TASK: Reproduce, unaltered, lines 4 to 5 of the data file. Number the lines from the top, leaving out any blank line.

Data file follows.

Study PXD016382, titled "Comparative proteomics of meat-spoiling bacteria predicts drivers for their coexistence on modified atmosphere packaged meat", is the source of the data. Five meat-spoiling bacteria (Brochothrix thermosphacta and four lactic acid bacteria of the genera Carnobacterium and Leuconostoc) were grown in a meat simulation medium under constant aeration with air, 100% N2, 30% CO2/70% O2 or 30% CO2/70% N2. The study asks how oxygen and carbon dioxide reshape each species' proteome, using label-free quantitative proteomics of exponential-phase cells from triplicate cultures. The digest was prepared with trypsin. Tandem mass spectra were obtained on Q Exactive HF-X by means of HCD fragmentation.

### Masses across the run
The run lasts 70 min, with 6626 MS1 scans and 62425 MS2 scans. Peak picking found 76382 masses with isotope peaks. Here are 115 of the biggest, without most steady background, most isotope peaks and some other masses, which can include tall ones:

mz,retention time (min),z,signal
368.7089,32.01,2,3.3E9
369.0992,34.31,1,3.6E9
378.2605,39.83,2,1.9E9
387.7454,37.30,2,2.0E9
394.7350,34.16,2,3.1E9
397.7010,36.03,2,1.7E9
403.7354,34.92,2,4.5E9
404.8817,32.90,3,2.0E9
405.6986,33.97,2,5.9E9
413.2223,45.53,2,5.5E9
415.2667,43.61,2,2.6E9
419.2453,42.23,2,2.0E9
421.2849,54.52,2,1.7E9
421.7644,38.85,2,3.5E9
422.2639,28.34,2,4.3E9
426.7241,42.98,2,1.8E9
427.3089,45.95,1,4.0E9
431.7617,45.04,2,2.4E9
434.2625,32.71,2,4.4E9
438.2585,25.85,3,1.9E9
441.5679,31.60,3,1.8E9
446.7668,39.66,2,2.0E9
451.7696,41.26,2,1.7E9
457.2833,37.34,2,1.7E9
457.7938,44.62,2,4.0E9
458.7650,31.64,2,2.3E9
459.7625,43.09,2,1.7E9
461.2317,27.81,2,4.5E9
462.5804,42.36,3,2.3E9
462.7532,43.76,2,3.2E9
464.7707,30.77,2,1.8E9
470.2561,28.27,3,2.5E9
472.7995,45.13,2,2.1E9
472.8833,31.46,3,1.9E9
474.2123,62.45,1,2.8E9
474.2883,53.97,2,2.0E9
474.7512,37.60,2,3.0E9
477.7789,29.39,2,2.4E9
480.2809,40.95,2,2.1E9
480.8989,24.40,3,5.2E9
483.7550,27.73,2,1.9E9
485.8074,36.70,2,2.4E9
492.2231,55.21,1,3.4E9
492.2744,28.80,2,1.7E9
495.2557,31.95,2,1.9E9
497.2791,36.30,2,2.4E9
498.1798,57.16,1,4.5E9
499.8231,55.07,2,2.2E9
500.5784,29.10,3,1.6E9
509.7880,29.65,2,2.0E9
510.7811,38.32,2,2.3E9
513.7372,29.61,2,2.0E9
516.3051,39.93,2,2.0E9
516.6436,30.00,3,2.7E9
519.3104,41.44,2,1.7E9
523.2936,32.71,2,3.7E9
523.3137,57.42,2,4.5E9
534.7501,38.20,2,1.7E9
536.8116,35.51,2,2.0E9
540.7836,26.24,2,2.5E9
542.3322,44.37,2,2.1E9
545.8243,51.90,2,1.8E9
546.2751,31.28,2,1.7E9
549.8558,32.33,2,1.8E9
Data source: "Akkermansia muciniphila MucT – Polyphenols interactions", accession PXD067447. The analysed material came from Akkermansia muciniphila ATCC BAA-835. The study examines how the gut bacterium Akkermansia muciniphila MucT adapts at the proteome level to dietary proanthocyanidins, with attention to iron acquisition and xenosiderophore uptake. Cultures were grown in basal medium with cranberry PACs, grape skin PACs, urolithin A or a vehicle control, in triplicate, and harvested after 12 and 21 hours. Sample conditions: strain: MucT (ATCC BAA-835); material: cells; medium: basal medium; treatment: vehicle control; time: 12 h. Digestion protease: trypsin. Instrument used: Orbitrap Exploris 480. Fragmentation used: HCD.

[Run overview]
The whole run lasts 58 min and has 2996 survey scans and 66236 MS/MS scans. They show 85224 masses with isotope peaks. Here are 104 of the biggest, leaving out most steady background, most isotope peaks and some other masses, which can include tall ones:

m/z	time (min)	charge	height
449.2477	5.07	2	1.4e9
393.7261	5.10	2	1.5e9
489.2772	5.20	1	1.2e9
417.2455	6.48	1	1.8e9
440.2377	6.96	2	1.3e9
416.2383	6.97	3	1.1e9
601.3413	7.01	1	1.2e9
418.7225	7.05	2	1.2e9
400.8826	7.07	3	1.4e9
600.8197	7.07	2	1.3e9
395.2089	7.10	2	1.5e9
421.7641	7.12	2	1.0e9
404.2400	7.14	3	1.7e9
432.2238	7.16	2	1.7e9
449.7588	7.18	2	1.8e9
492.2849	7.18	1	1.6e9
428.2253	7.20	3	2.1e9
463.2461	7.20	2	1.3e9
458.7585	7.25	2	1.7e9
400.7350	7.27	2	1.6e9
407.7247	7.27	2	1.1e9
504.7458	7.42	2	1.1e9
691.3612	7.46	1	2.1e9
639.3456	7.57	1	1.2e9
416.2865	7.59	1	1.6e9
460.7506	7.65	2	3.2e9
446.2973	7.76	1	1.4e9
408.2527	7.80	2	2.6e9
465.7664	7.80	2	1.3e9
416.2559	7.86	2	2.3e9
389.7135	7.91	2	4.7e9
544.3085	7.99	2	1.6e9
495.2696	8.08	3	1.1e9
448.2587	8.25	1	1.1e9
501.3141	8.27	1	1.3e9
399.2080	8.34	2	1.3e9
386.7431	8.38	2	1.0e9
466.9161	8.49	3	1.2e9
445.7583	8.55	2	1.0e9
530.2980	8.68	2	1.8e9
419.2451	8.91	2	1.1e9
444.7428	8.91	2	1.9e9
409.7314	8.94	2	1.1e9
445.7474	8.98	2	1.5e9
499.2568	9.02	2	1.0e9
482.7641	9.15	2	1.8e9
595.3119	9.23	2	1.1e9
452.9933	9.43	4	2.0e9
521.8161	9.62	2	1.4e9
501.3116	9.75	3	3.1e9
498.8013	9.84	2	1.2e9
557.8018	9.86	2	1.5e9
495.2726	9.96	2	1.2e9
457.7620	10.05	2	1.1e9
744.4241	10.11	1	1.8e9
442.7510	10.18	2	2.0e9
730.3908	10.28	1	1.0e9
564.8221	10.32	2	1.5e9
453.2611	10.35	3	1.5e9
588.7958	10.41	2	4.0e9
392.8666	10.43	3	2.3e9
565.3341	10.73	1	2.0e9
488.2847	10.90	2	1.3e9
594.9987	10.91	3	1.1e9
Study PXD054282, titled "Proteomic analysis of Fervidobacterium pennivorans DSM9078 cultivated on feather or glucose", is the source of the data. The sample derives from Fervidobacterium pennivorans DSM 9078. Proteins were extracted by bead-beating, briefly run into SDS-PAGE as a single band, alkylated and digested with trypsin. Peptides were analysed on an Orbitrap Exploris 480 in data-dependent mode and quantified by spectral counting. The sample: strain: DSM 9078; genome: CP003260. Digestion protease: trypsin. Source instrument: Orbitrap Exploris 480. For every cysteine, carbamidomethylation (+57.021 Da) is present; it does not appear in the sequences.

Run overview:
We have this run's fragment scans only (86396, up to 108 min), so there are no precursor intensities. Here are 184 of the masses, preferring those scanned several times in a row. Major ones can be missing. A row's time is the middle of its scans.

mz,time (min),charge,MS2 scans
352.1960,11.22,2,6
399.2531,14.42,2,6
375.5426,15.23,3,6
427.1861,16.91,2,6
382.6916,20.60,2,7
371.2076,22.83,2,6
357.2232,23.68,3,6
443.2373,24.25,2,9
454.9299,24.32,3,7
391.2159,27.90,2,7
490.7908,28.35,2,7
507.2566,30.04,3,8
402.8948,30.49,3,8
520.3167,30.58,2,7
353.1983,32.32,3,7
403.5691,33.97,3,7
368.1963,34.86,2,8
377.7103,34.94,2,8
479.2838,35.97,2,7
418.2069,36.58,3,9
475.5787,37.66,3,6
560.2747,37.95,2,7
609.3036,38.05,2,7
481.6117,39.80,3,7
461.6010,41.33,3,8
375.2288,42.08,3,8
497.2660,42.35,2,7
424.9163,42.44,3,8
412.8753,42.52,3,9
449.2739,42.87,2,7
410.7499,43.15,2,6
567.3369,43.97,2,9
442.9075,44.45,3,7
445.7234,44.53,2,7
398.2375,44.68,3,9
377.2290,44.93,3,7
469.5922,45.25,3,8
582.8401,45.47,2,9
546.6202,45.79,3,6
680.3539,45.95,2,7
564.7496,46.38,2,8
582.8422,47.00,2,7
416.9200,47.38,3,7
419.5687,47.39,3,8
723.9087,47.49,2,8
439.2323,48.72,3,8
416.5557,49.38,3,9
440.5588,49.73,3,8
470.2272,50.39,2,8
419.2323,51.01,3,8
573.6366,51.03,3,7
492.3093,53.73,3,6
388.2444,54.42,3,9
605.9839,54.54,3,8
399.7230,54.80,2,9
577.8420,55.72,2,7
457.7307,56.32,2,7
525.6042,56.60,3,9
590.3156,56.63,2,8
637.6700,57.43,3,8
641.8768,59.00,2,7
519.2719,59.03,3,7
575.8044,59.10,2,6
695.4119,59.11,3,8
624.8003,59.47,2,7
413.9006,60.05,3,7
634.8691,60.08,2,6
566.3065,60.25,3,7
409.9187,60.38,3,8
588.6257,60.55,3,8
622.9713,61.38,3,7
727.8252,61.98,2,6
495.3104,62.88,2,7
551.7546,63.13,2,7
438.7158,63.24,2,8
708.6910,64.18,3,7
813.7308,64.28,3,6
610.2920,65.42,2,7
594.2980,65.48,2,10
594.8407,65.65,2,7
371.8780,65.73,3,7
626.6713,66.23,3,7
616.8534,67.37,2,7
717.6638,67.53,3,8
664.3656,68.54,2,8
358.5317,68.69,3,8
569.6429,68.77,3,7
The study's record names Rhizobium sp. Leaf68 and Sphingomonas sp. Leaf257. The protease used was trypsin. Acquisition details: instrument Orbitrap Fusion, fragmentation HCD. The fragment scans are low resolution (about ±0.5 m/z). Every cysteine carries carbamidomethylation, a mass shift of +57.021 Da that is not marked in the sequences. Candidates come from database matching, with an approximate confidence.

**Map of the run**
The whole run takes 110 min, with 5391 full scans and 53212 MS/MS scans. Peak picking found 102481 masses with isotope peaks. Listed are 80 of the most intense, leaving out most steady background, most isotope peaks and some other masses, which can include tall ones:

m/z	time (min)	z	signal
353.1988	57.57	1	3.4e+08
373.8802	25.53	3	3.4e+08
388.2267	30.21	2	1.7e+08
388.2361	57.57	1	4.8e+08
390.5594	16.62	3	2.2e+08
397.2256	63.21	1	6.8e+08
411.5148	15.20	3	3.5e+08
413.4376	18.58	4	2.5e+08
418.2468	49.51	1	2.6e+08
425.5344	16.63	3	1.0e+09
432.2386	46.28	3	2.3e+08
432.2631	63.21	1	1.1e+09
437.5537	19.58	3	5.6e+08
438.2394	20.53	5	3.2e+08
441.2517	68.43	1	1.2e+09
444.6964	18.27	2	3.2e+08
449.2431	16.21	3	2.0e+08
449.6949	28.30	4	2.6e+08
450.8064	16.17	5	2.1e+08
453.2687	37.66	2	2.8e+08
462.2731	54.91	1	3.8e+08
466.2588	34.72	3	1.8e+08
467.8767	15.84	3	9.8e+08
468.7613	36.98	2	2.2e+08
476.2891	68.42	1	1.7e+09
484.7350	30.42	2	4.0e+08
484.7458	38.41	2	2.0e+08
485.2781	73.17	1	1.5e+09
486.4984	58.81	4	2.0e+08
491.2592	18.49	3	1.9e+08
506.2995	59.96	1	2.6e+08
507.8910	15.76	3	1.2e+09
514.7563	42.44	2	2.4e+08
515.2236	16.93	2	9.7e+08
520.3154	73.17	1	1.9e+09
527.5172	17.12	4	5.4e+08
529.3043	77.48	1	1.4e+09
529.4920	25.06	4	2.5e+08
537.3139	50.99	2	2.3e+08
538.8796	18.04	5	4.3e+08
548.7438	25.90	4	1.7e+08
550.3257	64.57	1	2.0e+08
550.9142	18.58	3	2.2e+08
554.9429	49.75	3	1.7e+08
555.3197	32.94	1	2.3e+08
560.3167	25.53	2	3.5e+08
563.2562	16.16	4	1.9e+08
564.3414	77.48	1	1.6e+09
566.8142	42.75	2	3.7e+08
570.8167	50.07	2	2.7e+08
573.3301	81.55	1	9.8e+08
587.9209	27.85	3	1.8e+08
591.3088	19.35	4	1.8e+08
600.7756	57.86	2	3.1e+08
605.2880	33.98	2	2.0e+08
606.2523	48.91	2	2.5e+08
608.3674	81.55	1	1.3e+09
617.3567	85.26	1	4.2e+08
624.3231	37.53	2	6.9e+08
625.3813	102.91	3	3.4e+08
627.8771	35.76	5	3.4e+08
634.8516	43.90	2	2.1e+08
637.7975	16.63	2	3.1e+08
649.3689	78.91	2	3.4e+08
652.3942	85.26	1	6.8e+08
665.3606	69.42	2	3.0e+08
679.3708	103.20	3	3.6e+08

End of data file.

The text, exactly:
mz,retention time (min),z,signal
368.7089,32.01,2,3.3E9